Approaches to Political Thought raises three important questions concerning traditional political thought: (1) Why study the political writings and ideas of Plato, Machiavelli, and other long-dead writers? (2) Who among the writers, and which of their works, are worth studying? (3) How should they be studied? The book then explores ten contemporary approaches to understanding political thought and the diverse answers to these questions. The approaches covered include those of Leo Strauss, Hannah Arendt, Eric Voegelin, Sheldon Wolin, the Cambridge School (Quentin Skinner and J.G.A. Pocock), Psychobiography, Critical Theory of the Frankfurt School (Herbert Marcuse and Jürgen Habermas), Hermeneutics (Paul Ricoeur and Hans-Georg Gadamer), Michel Foucault, and Feminist Criticism (Susan Moller Okin and Jean Elshtain). Each chapter includes an introductory essay and edited selections that illustrate or discuss that approach. Each chapter concludes with discussion questions and suggestions for further exploration, including books, articles, and web sites. This exploration of contending contemporary approaches to political thought touches upon ongoing methodological and philosophical issues that are relevant to several academic disciplines, including political science, history, philosophy, and psychology.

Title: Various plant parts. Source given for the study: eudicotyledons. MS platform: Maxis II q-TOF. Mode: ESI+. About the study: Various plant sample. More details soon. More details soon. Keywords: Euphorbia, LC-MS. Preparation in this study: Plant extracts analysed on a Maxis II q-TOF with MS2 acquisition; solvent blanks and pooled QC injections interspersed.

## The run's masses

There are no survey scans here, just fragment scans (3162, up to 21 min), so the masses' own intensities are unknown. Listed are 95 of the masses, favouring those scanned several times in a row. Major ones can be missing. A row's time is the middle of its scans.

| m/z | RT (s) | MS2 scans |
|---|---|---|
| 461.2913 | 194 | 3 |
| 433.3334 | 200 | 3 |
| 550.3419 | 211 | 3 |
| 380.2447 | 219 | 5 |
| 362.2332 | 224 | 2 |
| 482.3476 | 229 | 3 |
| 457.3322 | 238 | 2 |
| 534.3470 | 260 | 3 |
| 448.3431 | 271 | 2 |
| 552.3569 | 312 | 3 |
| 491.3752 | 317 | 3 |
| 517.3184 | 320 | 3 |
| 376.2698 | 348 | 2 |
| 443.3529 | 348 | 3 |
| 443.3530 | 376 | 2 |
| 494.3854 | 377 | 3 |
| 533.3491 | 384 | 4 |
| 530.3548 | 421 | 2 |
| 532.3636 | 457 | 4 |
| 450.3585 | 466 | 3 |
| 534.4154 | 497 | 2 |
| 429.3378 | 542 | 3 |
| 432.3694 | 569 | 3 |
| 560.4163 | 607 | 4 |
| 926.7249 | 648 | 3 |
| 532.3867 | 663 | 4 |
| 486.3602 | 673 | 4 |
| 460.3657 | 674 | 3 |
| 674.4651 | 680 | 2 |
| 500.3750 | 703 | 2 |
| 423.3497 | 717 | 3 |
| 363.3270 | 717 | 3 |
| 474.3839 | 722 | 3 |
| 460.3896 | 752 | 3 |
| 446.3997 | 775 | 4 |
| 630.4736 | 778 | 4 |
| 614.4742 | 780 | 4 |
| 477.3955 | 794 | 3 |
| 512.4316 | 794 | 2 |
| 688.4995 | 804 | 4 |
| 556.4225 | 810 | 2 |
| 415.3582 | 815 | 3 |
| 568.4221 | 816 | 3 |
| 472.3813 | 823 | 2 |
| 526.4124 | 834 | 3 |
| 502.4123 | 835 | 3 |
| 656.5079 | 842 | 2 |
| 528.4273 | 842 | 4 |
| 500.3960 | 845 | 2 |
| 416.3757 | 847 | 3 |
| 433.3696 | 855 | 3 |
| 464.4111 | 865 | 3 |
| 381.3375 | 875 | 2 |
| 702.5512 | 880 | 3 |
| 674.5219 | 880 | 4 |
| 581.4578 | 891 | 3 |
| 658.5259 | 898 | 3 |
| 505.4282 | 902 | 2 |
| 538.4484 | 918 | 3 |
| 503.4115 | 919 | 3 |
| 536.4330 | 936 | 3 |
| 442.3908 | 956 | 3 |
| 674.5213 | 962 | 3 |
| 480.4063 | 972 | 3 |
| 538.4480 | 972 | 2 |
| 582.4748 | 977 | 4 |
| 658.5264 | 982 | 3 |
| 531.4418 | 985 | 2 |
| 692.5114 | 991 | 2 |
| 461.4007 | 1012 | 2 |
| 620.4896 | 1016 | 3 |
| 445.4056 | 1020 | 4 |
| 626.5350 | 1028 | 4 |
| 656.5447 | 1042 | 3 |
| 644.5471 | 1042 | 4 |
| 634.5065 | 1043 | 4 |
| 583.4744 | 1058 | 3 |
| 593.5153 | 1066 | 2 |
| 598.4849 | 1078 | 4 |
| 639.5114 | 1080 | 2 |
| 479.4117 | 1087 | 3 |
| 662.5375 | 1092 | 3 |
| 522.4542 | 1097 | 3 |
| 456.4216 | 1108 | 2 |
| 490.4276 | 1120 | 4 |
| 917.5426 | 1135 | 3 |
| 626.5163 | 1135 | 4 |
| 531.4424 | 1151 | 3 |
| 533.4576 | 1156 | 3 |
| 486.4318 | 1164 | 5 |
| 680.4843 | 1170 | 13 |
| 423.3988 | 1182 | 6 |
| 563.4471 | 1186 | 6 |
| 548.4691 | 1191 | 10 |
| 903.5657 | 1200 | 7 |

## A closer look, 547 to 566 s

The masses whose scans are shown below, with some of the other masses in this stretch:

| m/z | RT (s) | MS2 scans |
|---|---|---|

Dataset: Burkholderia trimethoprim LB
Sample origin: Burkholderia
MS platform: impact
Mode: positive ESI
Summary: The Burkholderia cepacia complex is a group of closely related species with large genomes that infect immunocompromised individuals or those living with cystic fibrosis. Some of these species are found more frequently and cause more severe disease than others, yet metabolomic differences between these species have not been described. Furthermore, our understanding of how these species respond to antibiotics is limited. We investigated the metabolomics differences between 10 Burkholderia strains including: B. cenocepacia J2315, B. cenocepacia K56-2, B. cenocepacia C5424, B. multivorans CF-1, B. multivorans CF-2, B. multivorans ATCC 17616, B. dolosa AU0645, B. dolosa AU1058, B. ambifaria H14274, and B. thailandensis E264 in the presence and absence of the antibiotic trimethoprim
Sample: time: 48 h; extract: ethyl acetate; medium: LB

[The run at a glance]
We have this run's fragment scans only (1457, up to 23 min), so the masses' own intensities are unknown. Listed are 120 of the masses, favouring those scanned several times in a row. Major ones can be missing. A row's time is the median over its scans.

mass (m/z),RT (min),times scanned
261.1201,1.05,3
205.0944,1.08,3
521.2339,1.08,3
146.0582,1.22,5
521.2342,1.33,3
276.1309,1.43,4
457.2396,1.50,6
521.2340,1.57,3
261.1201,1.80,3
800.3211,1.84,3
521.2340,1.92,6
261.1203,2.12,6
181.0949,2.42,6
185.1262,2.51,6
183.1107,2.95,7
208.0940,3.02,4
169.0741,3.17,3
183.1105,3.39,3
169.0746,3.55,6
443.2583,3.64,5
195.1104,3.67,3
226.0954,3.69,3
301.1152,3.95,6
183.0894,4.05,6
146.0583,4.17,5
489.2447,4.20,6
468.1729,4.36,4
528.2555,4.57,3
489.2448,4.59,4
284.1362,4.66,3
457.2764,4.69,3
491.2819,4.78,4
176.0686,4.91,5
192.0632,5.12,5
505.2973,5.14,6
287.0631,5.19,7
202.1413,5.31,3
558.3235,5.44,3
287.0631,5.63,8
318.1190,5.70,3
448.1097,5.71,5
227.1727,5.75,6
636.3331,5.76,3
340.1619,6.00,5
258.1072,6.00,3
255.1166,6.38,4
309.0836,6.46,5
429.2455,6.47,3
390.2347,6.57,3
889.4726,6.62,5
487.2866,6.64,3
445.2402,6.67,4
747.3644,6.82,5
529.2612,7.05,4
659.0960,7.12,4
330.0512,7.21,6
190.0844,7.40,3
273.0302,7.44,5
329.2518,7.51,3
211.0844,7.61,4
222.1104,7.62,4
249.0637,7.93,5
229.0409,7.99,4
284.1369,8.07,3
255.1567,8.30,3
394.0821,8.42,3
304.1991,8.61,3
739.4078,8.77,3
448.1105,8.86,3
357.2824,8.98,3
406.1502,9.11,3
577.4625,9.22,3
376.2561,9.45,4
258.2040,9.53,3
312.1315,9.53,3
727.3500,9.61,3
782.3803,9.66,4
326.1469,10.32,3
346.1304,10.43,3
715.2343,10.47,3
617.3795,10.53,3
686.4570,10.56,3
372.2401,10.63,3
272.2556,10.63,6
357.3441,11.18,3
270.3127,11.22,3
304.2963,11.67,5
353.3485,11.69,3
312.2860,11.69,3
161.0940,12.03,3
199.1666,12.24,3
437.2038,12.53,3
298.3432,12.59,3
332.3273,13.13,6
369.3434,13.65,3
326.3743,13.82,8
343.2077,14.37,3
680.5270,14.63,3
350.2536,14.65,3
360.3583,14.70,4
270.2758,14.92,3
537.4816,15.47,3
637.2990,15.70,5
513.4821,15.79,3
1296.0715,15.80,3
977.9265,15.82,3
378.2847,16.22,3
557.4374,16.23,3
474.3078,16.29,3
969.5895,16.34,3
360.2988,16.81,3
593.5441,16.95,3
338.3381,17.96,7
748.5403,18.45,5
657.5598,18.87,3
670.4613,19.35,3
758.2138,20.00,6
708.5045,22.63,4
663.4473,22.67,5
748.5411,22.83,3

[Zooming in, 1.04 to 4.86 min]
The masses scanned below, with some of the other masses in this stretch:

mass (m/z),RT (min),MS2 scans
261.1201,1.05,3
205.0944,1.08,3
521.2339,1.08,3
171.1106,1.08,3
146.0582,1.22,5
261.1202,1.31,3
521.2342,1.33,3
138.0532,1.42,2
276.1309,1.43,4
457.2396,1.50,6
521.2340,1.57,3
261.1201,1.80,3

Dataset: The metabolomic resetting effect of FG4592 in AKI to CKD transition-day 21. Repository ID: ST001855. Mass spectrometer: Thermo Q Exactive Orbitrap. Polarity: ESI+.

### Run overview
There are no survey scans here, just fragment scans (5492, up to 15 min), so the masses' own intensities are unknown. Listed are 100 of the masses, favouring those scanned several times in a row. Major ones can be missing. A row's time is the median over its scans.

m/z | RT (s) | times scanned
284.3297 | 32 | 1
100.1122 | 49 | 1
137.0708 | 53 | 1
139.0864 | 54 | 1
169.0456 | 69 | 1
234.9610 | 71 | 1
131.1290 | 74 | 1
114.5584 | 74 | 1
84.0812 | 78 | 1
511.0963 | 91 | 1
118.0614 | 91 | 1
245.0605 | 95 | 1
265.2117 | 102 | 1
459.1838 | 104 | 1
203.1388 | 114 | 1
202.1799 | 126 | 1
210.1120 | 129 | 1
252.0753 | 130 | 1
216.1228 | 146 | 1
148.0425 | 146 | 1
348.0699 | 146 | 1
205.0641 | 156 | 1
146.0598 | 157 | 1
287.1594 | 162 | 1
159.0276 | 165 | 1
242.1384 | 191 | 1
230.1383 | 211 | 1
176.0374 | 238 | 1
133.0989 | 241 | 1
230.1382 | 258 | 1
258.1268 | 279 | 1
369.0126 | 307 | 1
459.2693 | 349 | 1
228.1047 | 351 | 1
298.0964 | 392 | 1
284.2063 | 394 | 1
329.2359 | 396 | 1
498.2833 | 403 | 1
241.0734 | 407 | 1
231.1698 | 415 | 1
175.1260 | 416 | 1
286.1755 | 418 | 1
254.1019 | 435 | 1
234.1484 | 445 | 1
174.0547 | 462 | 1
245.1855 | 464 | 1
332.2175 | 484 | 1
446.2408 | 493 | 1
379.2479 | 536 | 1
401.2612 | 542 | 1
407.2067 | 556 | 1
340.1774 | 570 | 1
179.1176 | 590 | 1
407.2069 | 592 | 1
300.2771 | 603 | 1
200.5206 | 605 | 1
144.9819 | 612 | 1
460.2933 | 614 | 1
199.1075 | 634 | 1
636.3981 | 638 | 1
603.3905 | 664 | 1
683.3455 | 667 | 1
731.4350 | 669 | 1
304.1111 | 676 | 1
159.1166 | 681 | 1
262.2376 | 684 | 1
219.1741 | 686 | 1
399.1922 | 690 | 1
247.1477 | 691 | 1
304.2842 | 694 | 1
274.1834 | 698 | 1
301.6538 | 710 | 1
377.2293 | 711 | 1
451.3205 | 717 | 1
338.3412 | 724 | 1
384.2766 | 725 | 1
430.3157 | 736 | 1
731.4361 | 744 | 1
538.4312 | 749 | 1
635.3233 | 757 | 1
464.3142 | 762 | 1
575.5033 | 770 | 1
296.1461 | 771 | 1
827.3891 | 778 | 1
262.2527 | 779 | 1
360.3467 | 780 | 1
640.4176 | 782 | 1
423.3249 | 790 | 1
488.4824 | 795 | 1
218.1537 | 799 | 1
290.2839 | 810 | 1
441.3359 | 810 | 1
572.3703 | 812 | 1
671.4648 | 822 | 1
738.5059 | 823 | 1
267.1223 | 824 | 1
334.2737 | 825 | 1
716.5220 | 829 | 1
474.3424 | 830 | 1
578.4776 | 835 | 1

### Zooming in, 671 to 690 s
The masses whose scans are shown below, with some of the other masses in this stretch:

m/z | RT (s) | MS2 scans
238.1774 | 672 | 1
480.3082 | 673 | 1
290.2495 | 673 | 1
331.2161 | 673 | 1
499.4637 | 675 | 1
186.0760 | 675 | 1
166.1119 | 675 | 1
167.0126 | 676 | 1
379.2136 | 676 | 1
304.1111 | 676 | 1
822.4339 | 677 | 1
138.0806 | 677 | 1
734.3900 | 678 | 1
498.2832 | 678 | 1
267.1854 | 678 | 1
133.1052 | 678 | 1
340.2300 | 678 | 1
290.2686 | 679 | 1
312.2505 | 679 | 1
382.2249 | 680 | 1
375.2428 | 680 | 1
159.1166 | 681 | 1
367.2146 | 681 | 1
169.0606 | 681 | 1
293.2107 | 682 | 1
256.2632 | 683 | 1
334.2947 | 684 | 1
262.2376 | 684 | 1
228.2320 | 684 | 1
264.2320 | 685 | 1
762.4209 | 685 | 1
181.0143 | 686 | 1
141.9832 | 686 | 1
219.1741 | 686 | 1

Chapter 1 Introduction: The Study of Political Thought Part 2 Textual Approaches Chapter 3 Leo Strauss and Political Philosophy Chapter 4 Hannah Arendt and Remembrance Chapter 5 Eric Voegelin, Philosopher of History Part 6 Contextual Approaches Chapter 7 Sheldon Wolin and Paradigmatic Political Thought Chapter 8 Quentin Skinner, J.G.A. Pocock, and History of Thought Chapter 9 Erik Erikson and Psychobiography Part 10 Postmodern Approaches Chapter 11 Herbert Marcuse, Jurgen Habermas, and Critical Theory Chapter 12 Paul Ricoeur, Hans-Georg Gadamer, and Hermeneutics Chapter 13 Michael Foucault and the Archeology of Knowledge Chapter 14 Feminist Criticism: Okin and Elshtain Chapter 15 Conclusion